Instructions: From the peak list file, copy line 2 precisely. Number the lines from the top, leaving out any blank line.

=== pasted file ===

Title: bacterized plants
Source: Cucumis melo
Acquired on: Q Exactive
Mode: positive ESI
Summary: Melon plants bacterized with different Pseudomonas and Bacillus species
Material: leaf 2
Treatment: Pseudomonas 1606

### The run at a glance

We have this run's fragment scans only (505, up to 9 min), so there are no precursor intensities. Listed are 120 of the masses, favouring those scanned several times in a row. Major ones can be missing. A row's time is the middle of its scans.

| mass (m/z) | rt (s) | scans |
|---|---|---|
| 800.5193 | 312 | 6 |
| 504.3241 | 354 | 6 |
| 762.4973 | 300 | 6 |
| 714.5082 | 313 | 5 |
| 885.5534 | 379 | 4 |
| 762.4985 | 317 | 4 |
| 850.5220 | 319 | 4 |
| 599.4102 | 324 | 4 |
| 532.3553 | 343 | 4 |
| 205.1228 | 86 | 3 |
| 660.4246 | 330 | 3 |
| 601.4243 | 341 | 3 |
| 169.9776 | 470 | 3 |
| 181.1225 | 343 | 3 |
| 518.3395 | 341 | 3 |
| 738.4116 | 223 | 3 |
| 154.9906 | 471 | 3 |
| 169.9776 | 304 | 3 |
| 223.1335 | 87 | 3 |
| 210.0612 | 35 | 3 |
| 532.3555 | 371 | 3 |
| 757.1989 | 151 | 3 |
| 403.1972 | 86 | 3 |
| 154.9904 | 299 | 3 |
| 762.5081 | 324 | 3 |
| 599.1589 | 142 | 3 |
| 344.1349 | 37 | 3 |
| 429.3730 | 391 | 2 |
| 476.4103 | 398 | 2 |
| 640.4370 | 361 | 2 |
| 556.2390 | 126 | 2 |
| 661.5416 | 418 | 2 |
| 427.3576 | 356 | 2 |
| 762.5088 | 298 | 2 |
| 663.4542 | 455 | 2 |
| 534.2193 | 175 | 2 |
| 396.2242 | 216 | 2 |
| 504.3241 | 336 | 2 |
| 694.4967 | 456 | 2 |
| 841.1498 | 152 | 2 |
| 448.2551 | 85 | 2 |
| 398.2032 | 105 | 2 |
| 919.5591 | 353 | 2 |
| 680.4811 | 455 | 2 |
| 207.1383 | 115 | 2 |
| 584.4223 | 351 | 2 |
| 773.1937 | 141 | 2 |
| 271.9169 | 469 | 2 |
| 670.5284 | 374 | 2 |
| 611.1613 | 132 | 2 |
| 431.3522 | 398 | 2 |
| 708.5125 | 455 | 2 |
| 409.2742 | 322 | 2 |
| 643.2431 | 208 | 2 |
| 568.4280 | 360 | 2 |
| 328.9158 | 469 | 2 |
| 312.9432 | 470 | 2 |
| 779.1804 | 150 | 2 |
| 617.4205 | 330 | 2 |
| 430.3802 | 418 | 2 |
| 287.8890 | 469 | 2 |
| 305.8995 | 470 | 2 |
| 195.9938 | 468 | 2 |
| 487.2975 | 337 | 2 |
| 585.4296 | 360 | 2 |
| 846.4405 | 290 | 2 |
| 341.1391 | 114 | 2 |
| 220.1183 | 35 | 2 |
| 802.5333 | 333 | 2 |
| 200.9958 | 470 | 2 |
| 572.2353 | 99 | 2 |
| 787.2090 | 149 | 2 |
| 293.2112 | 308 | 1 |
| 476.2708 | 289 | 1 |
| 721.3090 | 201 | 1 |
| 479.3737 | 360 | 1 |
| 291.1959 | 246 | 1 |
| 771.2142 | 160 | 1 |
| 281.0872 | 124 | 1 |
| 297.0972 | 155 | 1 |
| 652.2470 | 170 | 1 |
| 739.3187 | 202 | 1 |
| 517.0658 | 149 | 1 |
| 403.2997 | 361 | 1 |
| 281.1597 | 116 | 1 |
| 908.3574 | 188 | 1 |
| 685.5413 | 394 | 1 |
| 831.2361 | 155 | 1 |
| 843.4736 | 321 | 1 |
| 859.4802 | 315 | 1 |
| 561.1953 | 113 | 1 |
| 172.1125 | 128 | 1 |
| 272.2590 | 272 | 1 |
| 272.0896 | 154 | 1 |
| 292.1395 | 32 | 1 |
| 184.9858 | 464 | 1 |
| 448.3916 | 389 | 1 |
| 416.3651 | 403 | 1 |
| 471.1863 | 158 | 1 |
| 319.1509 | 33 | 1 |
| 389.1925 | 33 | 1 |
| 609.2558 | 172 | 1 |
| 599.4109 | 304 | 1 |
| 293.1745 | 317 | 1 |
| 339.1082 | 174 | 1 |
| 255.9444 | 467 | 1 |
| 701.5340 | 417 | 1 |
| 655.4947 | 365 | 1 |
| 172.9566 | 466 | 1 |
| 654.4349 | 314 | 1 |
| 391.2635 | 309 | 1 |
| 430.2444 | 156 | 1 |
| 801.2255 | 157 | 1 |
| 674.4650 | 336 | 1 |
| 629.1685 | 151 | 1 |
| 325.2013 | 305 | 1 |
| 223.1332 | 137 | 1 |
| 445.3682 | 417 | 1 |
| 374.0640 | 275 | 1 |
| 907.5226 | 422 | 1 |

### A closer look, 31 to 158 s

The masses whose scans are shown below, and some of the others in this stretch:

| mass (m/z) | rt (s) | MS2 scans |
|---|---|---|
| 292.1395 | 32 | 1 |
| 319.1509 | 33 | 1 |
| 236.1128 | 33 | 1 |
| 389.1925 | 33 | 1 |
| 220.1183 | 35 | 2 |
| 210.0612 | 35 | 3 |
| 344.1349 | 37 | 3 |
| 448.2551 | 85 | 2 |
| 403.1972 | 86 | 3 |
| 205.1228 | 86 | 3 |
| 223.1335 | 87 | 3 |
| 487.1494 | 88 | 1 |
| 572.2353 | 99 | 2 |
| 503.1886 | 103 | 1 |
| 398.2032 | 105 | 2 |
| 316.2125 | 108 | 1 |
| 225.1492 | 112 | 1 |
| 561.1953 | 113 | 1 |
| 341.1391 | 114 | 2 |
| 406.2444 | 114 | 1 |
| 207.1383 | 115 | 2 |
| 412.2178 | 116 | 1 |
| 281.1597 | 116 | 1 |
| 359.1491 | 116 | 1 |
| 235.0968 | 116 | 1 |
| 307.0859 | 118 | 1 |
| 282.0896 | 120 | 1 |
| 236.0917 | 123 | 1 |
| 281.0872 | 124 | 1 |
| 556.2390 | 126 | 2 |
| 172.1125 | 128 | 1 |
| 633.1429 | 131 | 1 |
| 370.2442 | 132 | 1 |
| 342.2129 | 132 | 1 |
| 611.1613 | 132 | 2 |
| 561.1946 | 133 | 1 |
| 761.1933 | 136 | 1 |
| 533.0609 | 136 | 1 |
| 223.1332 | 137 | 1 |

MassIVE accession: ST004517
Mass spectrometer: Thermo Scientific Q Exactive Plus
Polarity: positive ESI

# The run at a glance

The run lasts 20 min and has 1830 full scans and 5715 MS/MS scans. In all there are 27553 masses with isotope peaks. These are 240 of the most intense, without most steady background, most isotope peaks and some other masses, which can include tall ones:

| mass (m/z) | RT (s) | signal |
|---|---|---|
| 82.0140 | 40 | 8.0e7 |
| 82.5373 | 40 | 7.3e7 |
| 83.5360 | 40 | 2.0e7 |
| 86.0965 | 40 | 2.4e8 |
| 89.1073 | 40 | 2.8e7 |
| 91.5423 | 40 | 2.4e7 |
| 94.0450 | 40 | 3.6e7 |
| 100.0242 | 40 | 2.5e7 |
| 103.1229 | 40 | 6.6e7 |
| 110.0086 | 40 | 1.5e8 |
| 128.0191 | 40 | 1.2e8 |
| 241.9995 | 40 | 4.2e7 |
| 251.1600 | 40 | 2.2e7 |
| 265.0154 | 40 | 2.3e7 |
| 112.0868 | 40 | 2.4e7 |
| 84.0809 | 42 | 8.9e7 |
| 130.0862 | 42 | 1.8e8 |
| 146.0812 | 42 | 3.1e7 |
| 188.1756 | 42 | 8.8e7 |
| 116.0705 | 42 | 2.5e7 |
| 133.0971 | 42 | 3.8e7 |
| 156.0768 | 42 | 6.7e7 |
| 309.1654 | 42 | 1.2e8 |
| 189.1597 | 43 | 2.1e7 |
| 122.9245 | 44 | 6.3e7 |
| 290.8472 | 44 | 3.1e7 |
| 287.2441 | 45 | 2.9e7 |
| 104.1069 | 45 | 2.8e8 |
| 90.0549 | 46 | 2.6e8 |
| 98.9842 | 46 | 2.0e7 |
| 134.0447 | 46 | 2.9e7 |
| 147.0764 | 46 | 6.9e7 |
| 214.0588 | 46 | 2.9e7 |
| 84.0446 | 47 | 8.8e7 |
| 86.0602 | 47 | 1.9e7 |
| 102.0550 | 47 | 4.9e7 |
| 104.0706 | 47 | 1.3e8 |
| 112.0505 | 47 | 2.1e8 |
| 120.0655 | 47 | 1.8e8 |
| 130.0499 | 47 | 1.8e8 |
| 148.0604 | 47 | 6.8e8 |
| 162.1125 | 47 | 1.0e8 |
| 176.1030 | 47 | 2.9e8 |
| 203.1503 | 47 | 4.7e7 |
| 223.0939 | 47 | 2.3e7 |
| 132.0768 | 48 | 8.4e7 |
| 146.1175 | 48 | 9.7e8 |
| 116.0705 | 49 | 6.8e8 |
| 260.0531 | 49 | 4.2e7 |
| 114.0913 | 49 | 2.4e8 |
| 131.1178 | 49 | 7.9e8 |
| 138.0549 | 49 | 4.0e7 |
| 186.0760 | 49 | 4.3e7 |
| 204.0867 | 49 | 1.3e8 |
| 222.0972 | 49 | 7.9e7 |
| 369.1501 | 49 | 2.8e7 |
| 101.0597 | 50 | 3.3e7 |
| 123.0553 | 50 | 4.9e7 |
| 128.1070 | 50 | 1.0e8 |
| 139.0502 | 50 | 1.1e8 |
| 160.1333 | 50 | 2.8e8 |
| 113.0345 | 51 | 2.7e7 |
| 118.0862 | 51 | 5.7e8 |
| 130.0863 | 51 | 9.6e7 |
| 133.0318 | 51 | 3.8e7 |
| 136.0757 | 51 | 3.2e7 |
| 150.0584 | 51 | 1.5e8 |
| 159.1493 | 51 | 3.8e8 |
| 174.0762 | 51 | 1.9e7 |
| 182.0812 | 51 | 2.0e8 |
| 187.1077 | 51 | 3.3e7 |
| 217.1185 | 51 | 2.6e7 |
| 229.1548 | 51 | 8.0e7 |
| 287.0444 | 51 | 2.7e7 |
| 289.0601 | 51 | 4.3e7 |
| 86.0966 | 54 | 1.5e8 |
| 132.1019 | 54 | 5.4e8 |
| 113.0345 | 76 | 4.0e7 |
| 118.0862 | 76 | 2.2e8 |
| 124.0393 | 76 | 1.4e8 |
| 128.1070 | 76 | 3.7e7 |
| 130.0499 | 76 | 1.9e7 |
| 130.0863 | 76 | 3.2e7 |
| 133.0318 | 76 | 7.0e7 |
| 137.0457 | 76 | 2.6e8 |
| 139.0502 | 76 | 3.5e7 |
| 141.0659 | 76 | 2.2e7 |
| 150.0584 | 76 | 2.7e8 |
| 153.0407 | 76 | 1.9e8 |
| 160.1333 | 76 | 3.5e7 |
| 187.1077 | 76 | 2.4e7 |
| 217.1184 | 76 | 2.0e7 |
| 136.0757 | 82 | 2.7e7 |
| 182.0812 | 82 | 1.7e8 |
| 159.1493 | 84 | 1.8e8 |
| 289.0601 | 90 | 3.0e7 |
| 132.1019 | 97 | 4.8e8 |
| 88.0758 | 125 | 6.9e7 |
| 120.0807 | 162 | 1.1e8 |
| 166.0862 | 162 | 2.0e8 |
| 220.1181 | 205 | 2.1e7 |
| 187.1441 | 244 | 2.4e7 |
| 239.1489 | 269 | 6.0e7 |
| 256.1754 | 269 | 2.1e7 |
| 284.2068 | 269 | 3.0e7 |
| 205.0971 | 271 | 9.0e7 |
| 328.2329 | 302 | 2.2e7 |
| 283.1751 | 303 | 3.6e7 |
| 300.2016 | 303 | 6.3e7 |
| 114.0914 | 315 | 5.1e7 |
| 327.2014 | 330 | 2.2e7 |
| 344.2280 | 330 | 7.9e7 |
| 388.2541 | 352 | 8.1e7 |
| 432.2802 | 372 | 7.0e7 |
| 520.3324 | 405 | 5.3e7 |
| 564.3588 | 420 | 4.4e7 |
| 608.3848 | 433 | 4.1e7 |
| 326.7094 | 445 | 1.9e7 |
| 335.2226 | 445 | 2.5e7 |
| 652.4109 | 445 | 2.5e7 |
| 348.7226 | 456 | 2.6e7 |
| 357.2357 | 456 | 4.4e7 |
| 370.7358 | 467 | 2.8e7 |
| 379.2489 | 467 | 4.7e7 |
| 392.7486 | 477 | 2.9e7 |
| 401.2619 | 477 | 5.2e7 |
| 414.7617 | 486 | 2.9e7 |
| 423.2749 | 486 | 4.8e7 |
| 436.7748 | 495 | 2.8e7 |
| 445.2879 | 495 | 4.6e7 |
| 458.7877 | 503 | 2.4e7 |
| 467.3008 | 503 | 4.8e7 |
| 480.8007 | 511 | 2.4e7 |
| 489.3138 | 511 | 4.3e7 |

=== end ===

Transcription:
Source: Cucumis melo